The U.S. Census is changing the survey it uses to assess how many Americans have health insurance, beginning this year, meaning that it will be extremely difficult to use their data in assessing the effect the Affordable Care Act has on insurance coverage. The Census’s new survey, tested out last year, finds lower rates of uninsured than the earlier method, apparently. The Times reports:
An internal Census Bureau document said that the new questionnaire included a “total revision to health insurance questions” and, in a test last year, produced lower estimates of the uninsured. Thus, officials said, it will be difficult to say how much of any change is attributable to the Affordable Care Act and how much to the use of a new survey instrument.
“We are expecting much lower numbers just because of the questions and how they are asked,” said Brett J. O’Hara, chief of the health statistics branch at the Census Bureau.
With the new questions, “it is likely that the Census Bureau will decide that there is a break in series for the health insurance estimates,” says another agency document describing the changes. This “break in trend” will complicate efforts to trace the impact of the Affordable Care Act, it said.
The Census Bureau’s Current Population Survey asks questions about health-insurance status and, unlike the decennial census, is gathered constantly, from a small but acceptable sample of the U.S. population. It’s one of the surveys the Bureau of Labor Statistics uses to calculate the monthly jobs numbers, but health-insurance questions are “supplemental” queries, asked only in the spring. The old survey, essentially, just asked whether people had coverage at any point in the year; the new survey will ask them if they had it, when, and for how long. There are private data on insurance rates, there will be plenty more private research on it, and the CDC does a survey of its own, but the Census’s change is a big problem. (On the other hand, Josh Barro points out on Twitter that 16 House Republicans have co-sponsored a bill to prevent the Census Bureau from carrying out the Current Population Survey at all, so it could be worse.)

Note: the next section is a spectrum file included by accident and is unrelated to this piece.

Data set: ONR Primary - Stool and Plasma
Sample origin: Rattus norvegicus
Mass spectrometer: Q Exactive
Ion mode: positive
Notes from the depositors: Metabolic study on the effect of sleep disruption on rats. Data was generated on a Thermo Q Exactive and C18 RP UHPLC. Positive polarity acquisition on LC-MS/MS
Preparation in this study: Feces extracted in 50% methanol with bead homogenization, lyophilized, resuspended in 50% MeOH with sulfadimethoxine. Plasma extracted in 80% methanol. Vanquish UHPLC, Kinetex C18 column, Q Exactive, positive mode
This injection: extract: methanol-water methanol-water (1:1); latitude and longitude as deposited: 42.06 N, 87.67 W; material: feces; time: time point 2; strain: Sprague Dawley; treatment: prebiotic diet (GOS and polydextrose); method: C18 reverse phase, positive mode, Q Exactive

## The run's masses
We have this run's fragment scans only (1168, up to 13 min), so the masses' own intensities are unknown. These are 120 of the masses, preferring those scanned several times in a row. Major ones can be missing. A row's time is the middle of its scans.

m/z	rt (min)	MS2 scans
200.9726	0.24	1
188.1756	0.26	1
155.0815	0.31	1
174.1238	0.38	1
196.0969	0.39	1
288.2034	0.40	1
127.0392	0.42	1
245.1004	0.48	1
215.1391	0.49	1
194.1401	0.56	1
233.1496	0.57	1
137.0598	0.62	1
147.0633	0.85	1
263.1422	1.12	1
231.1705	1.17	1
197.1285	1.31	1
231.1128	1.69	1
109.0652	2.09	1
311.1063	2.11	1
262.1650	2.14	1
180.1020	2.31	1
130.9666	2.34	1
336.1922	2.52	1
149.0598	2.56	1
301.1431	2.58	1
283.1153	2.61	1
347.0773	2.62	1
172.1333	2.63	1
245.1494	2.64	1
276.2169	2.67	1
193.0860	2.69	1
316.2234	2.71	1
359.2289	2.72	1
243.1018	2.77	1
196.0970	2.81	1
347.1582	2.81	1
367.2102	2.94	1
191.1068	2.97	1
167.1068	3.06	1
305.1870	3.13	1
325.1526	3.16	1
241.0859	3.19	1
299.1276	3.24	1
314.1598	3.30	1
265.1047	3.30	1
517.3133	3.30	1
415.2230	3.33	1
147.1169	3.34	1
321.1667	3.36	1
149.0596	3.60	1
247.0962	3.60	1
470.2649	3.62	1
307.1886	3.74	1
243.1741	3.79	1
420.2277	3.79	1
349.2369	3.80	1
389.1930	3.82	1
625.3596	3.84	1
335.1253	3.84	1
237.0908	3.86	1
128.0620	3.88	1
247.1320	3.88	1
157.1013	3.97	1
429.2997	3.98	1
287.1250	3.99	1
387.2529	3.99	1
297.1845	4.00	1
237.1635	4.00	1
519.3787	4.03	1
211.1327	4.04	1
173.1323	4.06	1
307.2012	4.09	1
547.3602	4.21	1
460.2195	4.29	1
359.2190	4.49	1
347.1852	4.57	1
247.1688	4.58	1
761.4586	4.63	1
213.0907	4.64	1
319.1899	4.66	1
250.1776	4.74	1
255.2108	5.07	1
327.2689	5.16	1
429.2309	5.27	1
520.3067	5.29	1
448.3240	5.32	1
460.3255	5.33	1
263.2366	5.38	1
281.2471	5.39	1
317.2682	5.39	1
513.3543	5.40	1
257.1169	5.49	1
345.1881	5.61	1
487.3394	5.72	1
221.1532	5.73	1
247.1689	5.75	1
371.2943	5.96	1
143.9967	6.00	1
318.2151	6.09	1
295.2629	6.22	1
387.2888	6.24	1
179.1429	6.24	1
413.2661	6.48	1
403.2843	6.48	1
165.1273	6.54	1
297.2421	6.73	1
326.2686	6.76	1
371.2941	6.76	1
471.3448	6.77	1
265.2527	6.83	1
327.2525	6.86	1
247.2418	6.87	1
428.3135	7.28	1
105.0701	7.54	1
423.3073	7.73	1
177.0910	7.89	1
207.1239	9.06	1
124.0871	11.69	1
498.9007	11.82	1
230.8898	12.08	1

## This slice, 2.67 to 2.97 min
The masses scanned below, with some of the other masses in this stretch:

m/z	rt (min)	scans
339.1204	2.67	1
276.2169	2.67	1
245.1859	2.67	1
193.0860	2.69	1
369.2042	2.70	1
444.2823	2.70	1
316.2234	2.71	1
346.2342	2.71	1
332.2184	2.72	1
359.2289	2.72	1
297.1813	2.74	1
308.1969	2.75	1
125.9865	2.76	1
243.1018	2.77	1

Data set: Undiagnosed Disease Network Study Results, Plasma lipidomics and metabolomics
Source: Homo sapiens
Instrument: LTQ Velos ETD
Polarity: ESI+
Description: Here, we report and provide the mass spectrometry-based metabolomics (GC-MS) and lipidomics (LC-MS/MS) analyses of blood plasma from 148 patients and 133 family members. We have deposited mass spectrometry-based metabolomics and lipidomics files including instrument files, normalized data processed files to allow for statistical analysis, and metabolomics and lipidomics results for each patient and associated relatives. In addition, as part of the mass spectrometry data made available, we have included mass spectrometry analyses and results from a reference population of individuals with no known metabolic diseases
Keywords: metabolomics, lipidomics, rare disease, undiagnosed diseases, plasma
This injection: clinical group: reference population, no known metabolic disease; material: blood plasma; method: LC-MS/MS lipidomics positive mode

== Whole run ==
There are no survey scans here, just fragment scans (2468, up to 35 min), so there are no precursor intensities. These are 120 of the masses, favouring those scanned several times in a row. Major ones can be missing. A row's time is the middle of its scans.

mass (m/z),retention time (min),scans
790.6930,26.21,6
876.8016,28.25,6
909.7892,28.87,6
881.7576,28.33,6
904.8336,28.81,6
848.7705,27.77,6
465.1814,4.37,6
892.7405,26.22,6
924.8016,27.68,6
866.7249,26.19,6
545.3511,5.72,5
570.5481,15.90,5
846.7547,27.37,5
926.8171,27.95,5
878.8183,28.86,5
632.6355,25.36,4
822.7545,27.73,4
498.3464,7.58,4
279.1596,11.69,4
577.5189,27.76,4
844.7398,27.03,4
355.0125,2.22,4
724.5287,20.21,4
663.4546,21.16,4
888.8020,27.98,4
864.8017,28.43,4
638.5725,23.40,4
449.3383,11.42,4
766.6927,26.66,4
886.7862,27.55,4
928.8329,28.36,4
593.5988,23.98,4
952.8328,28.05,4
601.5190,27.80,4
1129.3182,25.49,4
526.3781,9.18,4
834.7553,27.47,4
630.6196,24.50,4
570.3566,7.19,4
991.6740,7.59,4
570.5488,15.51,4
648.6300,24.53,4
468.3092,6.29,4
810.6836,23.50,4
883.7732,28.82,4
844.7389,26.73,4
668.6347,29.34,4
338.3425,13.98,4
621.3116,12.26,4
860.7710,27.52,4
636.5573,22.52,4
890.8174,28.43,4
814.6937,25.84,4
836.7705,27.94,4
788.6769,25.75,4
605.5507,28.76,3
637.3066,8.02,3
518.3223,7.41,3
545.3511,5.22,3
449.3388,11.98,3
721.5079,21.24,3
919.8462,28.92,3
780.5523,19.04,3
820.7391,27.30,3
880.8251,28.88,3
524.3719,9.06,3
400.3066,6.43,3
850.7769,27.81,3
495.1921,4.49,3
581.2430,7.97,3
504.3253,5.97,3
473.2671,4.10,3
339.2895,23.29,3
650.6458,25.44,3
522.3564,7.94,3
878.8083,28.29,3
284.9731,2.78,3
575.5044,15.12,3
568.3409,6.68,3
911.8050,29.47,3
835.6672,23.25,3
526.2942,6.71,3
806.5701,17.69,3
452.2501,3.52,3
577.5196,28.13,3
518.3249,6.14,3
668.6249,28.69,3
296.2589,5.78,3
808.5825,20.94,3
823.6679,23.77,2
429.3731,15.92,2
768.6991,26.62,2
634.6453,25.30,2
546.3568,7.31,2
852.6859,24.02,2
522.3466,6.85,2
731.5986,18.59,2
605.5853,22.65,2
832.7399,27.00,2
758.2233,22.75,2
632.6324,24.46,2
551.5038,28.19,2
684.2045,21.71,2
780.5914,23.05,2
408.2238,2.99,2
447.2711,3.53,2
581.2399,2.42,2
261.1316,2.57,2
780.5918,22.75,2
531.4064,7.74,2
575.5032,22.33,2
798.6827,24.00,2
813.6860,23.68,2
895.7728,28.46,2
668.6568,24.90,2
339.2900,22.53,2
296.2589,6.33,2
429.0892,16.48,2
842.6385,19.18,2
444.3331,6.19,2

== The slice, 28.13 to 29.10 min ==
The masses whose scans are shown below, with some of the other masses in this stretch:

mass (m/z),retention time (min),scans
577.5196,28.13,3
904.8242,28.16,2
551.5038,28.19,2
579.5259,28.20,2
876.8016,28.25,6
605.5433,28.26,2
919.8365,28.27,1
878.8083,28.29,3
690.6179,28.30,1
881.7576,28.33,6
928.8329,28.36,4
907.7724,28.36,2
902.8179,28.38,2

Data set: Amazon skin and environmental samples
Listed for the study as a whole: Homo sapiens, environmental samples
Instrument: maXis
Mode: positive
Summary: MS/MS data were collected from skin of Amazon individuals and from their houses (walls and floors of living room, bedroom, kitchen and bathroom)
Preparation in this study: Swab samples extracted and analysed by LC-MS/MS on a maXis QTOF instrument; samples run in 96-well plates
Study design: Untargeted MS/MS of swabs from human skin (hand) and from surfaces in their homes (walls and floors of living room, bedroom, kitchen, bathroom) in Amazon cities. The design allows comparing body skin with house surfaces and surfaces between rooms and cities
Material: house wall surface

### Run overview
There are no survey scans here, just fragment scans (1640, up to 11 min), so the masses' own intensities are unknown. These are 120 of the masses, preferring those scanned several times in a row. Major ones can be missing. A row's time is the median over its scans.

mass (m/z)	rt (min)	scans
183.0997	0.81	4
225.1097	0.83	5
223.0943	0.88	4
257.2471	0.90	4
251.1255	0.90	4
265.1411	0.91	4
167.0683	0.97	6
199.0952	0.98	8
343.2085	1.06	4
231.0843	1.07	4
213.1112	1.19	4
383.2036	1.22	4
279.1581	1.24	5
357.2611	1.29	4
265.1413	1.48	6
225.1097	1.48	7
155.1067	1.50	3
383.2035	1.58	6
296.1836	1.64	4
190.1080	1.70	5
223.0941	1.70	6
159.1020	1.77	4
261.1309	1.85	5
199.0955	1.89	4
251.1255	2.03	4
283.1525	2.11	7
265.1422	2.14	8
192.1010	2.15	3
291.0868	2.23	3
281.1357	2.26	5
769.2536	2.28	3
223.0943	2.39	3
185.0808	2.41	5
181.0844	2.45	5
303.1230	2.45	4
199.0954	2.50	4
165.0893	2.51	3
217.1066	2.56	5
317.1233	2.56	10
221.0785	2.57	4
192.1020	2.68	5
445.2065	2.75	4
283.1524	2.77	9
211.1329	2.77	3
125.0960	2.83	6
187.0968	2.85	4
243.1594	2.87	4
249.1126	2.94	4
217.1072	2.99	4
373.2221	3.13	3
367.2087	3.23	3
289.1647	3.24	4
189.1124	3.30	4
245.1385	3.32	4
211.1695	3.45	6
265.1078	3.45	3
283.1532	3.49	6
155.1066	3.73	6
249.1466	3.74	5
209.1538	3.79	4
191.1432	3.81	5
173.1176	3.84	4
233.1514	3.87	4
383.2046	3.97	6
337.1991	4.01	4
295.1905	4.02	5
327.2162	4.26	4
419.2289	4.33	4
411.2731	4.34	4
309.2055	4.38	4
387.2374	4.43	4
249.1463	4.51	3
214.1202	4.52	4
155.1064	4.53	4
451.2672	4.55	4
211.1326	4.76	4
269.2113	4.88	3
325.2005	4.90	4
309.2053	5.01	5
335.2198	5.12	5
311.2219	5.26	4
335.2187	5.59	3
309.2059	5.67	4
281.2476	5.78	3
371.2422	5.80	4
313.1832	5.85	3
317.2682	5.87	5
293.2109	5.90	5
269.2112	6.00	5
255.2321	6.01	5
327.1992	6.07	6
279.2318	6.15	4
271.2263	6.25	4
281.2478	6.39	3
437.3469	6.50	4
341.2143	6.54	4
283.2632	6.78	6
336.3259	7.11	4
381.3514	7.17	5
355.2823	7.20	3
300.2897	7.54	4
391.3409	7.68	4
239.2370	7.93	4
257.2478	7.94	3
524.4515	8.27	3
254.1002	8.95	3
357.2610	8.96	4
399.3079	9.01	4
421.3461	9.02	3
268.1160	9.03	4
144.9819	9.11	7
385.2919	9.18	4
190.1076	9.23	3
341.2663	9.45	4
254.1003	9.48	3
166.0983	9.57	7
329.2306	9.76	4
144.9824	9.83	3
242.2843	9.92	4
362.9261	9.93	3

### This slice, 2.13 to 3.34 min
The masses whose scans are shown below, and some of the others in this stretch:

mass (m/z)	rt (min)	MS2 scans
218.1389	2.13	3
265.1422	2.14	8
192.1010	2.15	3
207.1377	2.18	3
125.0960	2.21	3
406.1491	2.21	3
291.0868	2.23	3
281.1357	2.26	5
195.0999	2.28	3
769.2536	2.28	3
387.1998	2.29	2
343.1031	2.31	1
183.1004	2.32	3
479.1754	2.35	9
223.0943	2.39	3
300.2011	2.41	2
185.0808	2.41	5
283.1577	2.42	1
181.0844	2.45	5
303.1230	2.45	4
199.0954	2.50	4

The redesigning of the health-insurance survey has been in the works for years — since well before Obamacare was passed — but the timing of this full-scale rollout is absurd, and it’s unclear why it can’t just wait. Plenty of people will detect political meddling in an ostensibly nonpartisan federal bureaucracy here, but this looks more like a tale of the total indifference federal bureaucrats can have for the needs of policymakers and the American people.
“It is coincidental and unfortunate timing” for the change, a paper from the Census Bureau says. “Ideally the redesign would have had at least a few years to gather base line and trend data.” Yes, ideally.
UPDATE: Sarah Kliff of Vox reports that the White House argues this isn’t going to be a problem, since 2013 and 2014 data — before and after the implementation of Obamacare’s biggest policy changes — have been and will be collected with the old method.
The White House and Kliff are partly right: The data the Census will use to determine rates of health insurance for 2013 (roughly) were gathered this March and April, with the new method. Next spring, the Census will ask people whether they have insurance, and whether they had it over the preceding year. So that should provide comparable data, one year before Obamacare and one year after (if people this spring accurately answer whether they had health insurance in 2013, which the Census thinks they can, based on years of testing).
It cannot be compared to the 2012 data, gathered in the spring of 2013, which asked a simpler, though less interesting, question (whether people had insurance at any point). People won’t be totally bereft of comparable pre- and post-Obamacare Census data, but its usefulness is watered down by the fact that the Census picked this moment to move to a more informative survey question. The New York Times wasn’t making up these issues, that’s what Census officials told them. The fact that we have just one year’s worth of data before Obamacare to use is a real problem. It’s possible, though, some Censors thought having one year of the more informative survey will provide a better way to assess Obamacare than having years of comparable data from the old method, and that’s why the decision was made to go ahead with the change now.